11. DIW (Deutsches Institut für Wirtschaftsforschung), IfW (Institut für Weltwirtschaft an der Universität Kiel), IAB (Institut für Arbeitsmarkt—und Berufsforschung), IWH (Institut für Wirtschaftsforschung Halle), ZEW (Zentrum für Europäische Wirtschaftsforschung) (2002) Fortschrittsbericht wirtschaftswissenschaftlicher Institute über die wirtschaftliche Entwicklung in Ostdeutschland. HalleGoogle Scholar
  12. EC (European Commission) (2004) Nomenclature of territorial units for statistics NUTS 2003, methods and nomenclatures, theme 1. LuxembourgGoogle Scholar
  13. EUROSTAT (European statistical office) (2007) Long-term population projection at regional level. Statistics in focus, 28/07, LuxembourgGoogle Scholar
  14. Flörke M, Alcamo J (2004) European outlook on water use. Center for Environmental Systems Research, University of KasselGoogle Scholar
  15. GEFRA (Gesellschaft für Finanz—und Regionalanalysen), GWS (Gesellschaft für wirtschaftliche Strukturforschung), IAB (Institut für Arbeitsmarkt—und Berufsforschung) (2009) Strukturwandel in der deutschen Wirtschaft: Kommt es zu einer De- oder Re-Industrialisierung? Münster, Osnabrück, NürnbergGoogle Scholar
  16. Geppert K, Gornig M, Werwatz A (2008) Economic growth of agglomerations and geographic concentration of industries: evidence for West Germany. Reg Stud 42:413–421. doi: 10.1080/00343400701291518 CrossRefGoogle Scholar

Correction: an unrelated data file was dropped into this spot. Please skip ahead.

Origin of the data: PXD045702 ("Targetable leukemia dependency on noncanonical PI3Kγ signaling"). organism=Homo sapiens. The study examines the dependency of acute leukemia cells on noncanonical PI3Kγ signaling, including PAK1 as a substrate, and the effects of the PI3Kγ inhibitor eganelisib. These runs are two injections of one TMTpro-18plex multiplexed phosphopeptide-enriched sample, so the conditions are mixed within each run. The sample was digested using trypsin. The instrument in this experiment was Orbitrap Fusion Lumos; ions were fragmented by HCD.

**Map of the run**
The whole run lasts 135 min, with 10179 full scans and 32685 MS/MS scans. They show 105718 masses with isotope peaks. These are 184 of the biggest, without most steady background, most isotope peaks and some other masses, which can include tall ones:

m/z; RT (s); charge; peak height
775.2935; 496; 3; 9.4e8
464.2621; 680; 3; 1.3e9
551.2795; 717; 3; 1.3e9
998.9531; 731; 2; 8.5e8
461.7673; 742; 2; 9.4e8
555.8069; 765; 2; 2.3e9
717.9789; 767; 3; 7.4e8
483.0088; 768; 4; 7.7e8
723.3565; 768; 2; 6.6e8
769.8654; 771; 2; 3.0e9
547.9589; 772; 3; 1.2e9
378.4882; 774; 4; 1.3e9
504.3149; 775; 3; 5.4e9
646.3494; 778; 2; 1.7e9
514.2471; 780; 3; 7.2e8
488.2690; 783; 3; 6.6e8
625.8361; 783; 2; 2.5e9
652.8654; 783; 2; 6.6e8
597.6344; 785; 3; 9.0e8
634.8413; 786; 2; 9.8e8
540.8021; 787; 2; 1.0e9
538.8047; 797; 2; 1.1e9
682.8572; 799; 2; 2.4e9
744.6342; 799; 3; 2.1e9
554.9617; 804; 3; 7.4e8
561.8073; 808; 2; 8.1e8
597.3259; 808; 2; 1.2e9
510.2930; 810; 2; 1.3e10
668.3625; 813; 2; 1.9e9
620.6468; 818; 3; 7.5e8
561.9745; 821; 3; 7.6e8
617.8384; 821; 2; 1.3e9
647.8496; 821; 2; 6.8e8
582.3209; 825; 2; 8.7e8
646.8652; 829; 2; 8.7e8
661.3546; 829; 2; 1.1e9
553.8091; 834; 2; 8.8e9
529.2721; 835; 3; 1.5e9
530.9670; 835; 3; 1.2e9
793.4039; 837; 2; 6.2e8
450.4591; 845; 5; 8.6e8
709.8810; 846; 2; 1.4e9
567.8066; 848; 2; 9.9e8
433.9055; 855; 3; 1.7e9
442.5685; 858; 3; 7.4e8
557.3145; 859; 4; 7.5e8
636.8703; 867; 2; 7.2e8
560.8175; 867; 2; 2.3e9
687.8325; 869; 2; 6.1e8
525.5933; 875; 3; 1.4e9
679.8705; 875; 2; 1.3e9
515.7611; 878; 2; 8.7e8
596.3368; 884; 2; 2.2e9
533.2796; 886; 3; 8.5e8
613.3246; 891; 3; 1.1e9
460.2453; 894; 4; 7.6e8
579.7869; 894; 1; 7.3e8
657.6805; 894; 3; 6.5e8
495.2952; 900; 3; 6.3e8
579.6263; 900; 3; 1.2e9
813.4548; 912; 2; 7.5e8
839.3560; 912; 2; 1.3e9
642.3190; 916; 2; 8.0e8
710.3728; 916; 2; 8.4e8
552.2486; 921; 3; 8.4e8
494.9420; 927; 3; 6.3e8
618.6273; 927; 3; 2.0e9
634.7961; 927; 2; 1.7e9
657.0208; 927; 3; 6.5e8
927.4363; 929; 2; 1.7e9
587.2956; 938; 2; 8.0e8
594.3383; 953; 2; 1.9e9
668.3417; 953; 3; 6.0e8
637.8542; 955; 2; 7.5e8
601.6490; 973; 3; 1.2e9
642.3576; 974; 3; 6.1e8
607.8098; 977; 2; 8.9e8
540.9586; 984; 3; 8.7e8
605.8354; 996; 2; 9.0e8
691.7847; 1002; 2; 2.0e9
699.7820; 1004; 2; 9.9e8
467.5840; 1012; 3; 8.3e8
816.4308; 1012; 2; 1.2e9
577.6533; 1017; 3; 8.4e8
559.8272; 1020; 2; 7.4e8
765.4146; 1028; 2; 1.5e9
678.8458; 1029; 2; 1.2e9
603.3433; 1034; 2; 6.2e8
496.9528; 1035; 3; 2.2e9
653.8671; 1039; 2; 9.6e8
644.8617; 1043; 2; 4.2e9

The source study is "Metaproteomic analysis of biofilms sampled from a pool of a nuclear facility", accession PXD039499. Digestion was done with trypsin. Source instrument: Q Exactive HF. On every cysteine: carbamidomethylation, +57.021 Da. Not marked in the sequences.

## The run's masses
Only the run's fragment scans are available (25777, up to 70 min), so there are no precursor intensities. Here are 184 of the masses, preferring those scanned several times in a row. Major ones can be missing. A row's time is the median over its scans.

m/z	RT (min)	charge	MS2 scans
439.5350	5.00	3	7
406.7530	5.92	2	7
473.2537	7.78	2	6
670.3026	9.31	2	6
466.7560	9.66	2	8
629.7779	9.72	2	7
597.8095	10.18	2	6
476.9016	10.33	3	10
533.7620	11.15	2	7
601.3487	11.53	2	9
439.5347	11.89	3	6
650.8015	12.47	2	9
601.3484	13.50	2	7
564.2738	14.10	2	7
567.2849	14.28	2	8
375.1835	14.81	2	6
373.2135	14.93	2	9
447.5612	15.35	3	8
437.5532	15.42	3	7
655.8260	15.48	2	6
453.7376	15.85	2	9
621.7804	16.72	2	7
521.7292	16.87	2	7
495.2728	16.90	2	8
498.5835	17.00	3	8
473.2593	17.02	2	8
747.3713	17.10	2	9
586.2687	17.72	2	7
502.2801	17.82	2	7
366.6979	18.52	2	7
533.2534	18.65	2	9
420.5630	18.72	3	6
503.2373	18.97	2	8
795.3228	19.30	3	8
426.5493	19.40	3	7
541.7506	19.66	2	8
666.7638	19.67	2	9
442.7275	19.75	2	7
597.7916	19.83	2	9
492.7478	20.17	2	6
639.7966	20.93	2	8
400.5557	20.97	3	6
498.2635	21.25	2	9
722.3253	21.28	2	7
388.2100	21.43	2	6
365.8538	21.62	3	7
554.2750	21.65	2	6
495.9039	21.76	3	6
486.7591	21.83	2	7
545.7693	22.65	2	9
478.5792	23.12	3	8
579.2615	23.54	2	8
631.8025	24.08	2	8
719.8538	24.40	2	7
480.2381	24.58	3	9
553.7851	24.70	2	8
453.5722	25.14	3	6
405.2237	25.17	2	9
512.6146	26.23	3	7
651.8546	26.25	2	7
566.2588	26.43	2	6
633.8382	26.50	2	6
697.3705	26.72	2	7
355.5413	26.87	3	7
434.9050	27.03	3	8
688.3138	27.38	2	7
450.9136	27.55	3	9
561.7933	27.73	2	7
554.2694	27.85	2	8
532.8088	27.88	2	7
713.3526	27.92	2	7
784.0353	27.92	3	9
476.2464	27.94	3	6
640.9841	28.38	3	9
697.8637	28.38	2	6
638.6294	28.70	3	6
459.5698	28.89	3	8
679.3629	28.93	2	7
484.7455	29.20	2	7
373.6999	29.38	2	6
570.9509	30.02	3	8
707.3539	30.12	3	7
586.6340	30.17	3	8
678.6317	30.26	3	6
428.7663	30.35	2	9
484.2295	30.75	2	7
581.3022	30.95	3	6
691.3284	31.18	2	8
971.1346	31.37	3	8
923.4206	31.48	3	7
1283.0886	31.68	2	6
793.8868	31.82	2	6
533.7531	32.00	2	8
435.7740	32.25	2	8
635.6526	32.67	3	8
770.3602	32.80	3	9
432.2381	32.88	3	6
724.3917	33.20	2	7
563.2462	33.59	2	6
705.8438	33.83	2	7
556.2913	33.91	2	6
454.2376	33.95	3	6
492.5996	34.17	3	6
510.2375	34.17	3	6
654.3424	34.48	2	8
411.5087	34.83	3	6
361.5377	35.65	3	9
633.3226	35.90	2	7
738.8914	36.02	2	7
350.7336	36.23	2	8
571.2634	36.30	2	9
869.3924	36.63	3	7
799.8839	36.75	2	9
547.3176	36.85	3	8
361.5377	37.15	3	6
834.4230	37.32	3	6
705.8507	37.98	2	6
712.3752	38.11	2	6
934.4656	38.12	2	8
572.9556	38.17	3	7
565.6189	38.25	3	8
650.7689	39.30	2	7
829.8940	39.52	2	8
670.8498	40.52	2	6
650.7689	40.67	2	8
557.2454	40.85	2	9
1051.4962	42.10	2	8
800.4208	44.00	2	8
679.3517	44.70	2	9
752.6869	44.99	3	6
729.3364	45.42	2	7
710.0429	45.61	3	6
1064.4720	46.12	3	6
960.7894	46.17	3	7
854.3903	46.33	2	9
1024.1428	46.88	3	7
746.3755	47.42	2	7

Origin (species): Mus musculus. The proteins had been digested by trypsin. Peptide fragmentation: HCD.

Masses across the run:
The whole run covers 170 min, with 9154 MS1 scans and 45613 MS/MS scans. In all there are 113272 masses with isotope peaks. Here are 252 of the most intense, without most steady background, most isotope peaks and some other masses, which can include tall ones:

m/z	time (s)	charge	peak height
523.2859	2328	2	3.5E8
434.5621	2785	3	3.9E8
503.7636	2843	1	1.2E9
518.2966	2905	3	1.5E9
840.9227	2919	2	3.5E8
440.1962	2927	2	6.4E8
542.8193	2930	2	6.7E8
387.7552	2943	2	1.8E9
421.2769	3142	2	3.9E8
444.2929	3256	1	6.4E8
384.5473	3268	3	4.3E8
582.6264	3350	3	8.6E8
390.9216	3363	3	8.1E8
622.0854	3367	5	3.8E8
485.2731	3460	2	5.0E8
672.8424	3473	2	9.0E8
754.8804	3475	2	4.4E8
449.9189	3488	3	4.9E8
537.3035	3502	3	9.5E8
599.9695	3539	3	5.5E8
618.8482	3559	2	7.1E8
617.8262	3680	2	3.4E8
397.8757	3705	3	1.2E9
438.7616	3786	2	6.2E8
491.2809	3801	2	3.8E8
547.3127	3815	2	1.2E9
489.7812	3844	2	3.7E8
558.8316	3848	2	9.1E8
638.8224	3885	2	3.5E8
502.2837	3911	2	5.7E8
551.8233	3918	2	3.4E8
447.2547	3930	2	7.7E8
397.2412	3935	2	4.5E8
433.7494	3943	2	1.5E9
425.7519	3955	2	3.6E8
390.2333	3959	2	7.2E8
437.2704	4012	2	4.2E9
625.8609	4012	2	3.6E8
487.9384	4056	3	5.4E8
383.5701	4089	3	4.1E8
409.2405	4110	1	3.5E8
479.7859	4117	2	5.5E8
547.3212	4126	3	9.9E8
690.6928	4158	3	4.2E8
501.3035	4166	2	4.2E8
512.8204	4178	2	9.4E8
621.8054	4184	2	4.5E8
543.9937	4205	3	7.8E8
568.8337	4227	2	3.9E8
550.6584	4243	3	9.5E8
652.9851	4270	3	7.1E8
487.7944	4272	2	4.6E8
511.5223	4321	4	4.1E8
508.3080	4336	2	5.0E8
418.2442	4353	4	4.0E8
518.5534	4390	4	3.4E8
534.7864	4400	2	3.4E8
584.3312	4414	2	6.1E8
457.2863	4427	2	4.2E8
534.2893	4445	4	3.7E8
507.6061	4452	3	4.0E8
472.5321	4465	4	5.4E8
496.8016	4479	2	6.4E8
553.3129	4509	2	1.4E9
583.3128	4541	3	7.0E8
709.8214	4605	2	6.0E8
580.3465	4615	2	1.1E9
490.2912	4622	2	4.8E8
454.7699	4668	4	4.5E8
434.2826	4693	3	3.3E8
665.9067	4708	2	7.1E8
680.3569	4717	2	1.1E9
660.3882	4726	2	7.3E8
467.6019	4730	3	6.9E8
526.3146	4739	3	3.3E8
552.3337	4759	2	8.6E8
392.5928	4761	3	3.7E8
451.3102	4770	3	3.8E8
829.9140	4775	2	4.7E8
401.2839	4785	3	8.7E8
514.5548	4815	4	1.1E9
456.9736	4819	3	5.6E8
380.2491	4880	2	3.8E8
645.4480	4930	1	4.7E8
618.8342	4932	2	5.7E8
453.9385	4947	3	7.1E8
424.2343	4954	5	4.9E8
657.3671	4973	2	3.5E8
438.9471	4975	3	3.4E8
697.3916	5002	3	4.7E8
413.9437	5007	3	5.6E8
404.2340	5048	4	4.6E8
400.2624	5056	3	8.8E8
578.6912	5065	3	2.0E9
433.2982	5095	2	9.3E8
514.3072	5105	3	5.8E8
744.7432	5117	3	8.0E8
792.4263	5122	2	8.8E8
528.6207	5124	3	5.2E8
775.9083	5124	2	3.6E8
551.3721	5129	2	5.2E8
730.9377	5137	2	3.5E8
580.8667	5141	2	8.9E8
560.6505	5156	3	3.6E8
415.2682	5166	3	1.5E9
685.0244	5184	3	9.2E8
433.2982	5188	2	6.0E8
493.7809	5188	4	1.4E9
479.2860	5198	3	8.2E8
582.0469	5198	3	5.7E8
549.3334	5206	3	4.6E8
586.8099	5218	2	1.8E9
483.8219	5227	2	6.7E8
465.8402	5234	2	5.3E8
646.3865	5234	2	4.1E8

17. Gömann H, Kreins P, Heidecke C (2010) How global conditions impact regional agricultural production and nitrogen surpluses in the German Elbe River Basin. Reg Environ Change. doi: 10.1007/s10113-010-0198-1
  18. Gornig M, Görzig B, Schulz E (1999) Perspektiven der Beschäftigungs—und Bevölkerungsentwicklung in Deutschland und in den Bundesländern. In: Informationen zur Raumentwicklung, Heft 11/12Google Scholar
  19. Görzig A, Gornig M, Werwatz A (2008) Firm-wage differentiation in east in Germany—non-parametric analysis of the wage spread. Econ Transit 16(2):273–292CrossRefGoogle Scholar
  20. Greenpeace, DIW (Deutsches Institut für Wirtschaftsforschung) (1999) Wirtschaft ohne Wachstum Dr. Th. Gabler, WiesbadenGoogle Scholar
  21. Grübler A, O’Neill B, Riahi K, Chirkov V, Goujon A, Kolp P, Prommer I, Scherbov S, Slentoe E (2007) Regional, national, and spatially explicit scenarios of demographic and economic change based on SRES. Technol Forecast Soc Change 74:980–1029CrossRefGoogle Scholar
  22. Hoymann J (2010) Accelerating urban sprawl in depopulating regions: a scenario analysis for the Elbe River Basin. Reg Environ Change 11(1):73–86Google Scholar